This research was supported by a grant from the Department of Defense, Joint Improvised Explosive Device Defeat Organization (51467EGJDO), the Department of Veterans Health Affairs Rehabilitation Research and Development (RX000389-01) and with resources of the Mid-Atlantic Mental Illness Research, Education and Clinical Center and W.G. Hefner VA Medical Center.

Rachel Harrison | EurekAlert!
Further information:
http://www.duke.edu

Further reports about: Blasts DTI Medicine TBI Veterans cognitive exposure injury symptoms

More articles from Health and Medicine:

nachricht Mobile phone test can reveal vision problems in time
11.02.2016 | University of Gothenburg

nachricht Proteomics and precision medicine
08.02.2016 | University of Iowa Health Care

All articles from Health and Medicine >>>

The most recent press releases about innovation >>>

Die letzten 5 Focus-News des innovations-reports im Überblick:

Im Focus: Production of an AIDS vaccine in algae

Today, plants and microorganisms are heavily used for the production of medicinal products. The production of biopharmaceuticals in plants, also referred to as “Molecular Pharming”, represents a continuously growing field of plant biotechnology. Preferred host organisms include yeast and crop plants, such as maize and potato – plants with high demands. With the help of a special algal strain, the research team of Prof. Ralph Bock at the Max Planck Institute of Molecular Plant Physiology in Potsdam strives to develop a more efficient and resource-saving system for the production of medicines and vaccines. They tested its practicality by synthesizing a component of a potential AIDS vaccine.

The use of plants and microorganisms to produce pharmaceuticals is nothing new. In 1982, bacteria were genetically modified to produce human insulin, a drug...

Im Focus: The most accurate optical single-ion clock worldwide

Atomic clock experts from the Physikalisch-Technische Bundesanstalt (PTB) are the first research group in the world to have built an optical single-ion clock which attains an accuracy which had only been predicted theoretically so far. Their optical ytterbium clock achieved a relative systematic measurement uncertainty of 3 E-18. The results have been published in the current issue of the scientific journal "Physical Review Letters".

Atomic clock experts from the Physikalisch-Technische Bundesanstalt (PTB) are the first research group in the world to have built an optical single-ion clock...

Im Focus: Goodbye ground control: autonomous nanosatellites

The University of Würzburg has two new space projects in the pipeline which are concerned with the observation of planets and autonomous fault correction aboard satellites. The German Federal Ministry of Economic Affairs and Energy funds the projects with around 1.6 million euros.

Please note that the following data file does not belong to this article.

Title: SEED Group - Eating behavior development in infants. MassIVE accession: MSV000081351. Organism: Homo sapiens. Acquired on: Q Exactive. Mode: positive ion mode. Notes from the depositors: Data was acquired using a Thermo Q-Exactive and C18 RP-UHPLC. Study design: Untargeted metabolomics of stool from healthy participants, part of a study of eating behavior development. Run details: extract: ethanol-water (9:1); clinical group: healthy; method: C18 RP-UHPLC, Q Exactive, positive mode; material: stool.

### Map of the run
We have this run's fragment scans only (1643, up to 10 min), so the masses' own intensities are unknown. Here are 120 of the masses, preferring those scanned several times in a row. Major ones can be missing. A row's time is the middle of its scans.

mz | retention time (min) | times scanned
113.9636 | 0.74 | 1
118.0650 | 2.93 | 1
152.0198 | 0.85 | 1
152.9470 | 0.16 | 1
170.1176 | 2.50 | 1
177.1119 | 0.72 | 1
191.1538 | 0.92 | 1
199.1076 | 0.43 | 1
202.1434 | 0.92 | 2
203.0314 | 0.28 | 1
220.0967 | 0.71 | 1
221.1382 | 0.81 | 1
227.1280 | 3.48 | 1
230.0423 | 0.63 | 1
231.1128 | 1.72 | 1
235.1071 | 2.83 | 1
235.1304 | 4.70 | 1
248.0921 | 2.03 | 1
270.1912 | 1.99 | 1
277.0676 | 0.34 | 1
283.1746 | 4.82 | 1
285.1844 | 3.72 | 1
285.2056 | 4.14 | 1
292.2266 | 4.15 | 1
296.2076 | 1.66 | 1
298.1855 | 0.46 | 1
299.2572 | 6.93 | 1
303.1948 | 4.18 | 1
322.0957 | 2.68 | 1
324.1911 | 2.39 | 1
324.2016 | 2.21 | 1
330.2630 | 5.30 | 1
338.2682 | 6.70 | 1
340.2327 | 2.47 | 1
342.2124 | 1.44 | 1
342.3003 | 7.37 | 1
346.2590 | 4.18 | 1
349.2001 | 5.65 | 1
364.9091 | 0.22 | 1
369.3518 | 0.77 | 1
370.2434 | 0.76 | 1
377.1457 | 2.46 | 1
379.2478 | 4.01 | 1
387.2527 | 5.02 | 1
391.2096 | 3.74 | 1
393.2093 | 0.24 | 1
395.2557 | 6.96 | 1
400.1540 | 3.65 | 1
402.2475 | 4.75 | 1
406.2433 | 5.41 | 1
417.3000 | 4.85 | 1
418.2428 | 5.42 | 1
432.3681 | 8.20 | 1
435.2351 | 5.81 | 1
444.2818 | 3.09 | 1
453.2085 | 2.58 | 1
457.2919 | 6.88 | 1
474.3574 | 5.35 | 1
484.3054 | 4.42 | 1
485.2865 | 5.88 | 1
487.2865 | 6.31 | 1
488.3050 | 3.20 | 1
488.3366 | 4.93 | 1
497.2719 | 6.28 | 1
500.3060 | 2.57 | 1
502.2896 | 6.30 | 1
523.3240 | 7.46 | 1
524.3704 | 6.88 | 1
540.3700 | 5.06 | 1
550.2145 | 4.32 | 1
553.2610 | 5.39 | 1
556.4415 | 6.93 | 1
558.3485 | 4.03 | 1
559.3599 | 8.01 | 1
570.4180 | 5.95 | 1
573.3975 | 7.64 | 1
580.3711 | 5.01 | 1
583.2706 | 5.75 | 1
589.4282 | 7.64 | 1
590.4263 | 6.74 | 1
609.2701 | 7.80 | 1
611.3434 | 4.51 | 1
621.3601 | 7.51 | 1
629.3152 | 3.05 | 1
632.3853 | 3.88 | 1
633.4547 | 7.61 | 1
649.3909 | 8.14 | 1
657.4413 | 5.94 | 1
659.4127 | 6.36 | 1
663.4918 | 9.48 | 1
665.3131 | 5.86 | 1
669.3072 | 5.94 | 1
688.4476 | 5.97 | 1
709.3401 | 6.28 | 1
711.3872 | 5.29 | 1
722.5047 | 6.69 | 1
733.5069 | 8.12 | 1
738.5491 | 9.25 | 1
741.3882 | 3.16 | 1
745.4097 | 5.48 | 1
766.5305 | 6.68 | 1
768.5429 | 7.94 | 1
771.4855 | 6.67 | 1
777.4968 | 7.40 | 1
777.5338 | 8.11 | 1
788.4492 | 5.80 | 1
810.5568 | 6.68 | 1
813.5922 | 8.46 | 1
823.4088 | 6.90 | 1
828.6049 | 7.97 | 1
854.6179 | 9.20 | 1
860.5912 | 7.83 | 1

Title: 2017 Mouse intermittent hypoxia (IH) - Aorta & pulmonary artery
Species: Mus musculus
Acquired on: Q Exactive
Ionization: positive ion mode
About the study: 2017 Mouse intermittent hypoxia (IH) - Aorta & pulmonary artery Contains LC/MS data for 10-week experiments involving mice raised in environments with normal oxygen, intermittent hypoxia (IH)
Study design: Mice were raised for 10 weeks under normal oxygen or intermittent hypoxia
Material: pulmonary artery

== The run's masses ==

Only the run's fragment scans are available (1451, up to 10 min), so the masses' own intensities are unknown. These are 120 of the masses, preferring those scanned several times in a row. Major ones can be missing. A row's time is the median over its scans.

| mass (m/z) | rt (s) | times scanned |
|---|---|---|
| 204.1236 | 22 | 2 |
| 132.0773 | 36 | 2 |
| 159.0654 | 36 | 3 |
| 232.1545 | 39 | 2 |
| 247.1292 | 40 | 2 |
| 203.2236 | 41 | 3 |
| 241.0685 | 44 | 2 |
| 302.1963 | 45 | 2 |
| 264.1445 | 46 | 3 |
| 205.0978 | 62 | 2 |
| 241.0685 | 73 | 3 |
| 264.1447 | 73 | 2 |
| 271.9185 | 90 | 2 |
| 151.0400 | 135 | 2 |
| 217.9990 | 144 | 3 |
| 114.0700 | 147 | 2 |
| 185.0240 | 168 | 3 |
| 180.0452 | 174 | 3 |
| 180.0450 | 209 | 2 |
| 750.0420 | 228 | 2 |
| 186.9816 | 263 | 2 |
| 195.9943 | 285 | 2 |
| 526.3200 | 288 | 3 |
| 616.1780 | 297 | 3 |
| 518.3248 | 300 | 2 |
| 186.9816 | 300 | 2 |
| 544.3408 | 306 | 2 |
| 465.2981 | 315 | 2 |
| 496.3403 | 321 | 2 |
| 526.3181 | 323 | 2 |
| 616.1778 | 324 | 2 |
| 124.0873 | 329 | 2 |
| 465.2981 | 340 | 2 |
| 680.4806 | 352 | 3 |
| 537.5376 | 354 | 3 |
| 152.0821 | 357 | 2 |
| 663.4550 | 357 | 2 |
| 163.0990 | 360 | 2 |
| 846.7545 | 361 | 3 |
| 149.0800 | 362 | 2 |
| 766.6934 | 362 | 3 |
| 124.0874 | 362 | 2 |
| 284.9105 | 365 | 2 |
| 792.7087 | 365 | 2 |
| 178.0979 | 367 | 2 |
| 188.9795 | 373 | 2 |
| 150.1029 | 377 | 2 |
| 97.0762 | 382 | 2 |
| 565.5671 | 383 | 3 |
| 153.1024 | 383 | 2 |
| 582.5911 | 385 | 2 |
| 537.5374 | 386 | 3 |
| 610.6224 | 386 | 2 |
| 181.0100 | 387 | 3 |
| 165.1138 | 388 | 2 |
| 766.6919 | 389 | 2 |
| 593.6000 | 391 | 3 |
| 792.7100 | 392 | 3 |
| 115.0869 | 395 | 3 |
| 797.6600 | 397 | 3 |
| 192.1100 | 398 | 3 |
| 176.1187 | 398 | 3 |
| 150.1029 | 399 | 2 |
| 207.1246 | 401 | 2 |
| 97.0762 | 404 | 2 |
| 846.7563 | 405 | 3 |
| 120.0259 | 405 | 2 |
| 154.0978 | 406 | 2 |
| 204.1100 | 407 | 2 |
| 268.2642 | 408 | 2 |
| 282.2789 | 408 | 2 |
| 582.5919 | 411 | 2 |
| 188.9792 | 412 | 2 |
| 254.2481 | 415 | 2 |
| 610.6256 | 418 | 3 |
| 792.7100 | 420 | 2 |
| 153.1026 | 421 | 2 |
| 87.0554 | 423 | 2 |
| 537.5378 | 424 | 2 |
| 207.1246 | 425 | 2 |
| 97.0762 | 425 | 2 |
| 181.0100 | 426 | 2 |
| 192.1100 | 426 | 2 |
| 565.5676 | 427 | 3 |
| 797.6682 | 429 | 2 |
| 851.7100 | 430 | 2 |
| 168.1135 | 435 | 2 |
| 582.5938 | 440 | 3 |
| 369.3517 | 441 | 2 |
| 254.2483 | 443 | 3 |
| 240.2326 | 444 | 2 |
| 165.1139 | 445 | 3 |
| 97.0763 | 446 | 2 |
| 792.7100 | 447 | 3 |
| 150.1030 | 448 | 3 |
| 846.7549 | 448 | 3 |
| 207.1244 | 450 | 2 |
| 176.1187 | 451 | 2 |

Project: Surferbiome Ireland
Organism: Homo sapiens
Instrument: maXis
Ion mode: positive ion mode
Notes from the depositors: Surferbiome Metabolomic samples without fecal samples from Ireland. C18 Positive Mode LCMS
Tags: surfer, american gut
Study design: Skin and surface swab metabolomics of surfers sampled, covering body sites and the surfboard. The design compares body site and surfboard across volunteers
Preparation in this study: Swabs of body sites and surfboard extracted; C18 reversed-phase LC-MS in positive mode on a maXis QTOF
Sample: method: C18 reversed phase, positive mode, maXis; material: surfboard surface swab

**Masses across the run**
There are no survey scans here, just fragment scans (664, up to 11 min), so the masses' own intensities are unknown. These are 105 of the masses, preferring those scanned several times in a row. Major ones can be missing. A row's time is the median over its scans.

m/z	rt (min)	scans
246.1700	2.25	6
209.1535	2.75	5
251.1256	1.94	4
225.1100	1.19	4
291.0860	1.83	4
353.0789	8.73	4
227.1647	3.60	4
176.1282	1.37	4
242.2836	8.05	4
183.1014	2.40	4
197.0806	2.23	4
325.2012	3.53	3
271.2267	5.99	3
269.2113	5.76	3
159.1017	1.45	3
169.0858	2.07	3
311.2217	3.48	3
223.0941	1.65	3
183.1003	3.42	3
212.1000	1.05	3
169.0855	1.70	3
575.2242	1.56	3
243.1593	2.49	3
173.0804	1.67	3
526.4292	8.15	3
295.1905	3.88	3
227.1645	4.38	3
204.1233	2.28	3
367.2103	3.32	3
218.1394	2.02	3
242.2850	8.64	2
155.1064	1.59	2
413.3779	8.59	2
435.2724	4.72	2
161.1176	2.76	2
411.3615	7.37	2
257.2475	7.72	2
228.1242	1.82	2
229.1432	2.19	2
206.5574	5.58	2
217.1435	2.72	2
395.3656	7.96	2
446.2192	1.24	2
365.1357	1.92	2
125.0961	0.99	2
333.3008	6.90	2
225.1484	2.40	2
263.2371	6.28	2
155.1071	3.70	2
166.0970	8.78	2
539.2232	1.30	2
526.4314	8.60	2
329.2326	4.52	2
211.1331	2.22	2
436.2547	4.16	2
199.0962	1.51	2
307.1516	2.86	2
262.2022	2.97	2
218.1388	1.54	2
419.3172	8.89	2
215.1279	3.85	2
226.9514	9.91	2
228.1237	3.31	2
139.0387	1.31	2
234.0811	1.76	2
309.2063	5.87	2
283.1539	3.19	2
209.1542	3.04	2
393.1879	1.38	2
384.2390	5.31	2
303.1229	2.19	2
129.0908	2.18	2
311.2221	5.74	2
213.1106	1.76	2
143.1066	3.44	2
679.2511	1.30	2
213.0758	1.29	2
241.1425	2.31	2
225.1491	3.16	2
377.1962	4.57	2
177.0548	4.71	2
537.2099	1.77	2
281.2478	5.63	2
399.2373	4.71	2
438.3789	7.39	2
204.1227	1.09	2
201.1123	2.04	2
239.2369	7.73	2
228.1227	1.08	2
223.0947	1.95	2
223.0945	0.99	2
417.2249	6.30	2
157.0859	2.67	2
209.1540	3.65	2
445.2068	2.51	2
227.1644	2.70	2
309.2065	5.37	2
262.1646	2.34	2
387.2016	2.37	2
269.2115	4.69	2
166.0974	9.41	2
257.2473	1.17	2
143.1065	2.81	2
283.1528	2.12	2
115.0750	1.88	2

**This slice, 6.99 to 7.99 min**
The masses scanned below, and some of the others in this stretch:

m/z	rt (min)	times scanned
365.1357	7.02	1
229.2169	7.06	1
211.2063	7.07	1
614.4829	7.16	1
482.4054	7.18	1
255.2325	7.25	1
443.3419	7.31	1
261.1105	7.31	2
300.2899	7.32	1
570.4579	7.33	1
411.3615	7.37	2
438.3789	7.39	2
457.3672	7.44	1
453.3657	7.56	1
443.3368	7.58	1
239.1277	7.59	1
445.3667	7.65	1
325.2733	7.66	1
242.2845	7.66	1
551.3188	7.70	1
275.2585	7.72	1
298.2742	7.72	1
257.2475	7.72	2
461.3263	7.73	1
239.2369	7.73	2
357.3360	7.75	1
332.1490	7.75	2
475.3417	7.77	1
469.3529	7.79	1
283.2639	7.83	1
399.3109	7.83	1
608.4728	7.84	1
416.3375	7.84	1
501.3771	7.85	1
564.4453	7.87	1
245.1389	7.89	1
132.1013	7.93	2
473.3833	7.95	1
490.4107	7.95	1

Detecting tornadoes that sweep across Mars. Discovering meteors that fall to Earth. Investigating strange lightning that flashes from Earth's atmosphere into...

Im Focus: Flow phenomena on solid surfaces: Physicists highlight key role played by boundary layer velocity

Physicists from Saarland University and the ESPCI in Paris have shown how liquids on solid surfaces can be made to slide over the surface a bit like a bobsleigh on ice. The key is to apply a coating at the boundary between the liquid and the surface that induces the liquid to slip. This results in an increase in the average flow velocity of the liquid and its throughput. This was demonstrated by studying the behaviour of droplets on surfaces with different coatings as they evolved into the equilibrium state. The results could prove useful in optimizing industrial processes, such as the extrusion of plastics.

The study has been published in the respected academic journal PNAS (Proceedings of the National Academy of Sciences of the United States of America).

Im Focus: New study: How stable is the West Antarctic Ice Sheet?

Exceeding critical temperature limits in the Southern Ocean may cause the collapse of ice sheets and a sharp rise in sea levels

A future warming of the Southern Ocean caused by rising greenhouse gas concentrations in the atmosphere may severely disrupt the stability of the West...

All Focus news of the innovation-report >>>

Anzeige

Anzeige

Event News

Travel grants available: Meet the world’s most proficient mathematicians and computer scientists

09.02.2016 | Event News

AKL’16: Experience Laser Technology Live in Europe´s Largest Laser Application Center!

02.02.2016 | Event News

From intelligent knee braces to anti-theft backpacks

26.01.2016 | Event News

 
Latest News

New method opens crystal clear views of biomolecules

11.02.2016 | Life Sciences

Scientists take nanoparticle snapshots

11.02.2016 | Physics and Astronomy

NASA sees development of Tropical Storm 11P in Southwestern Pacific

11.02.2016 | Earth Sciences

VideoLinks
B2B-VideoLinks
More VideoLinks >>>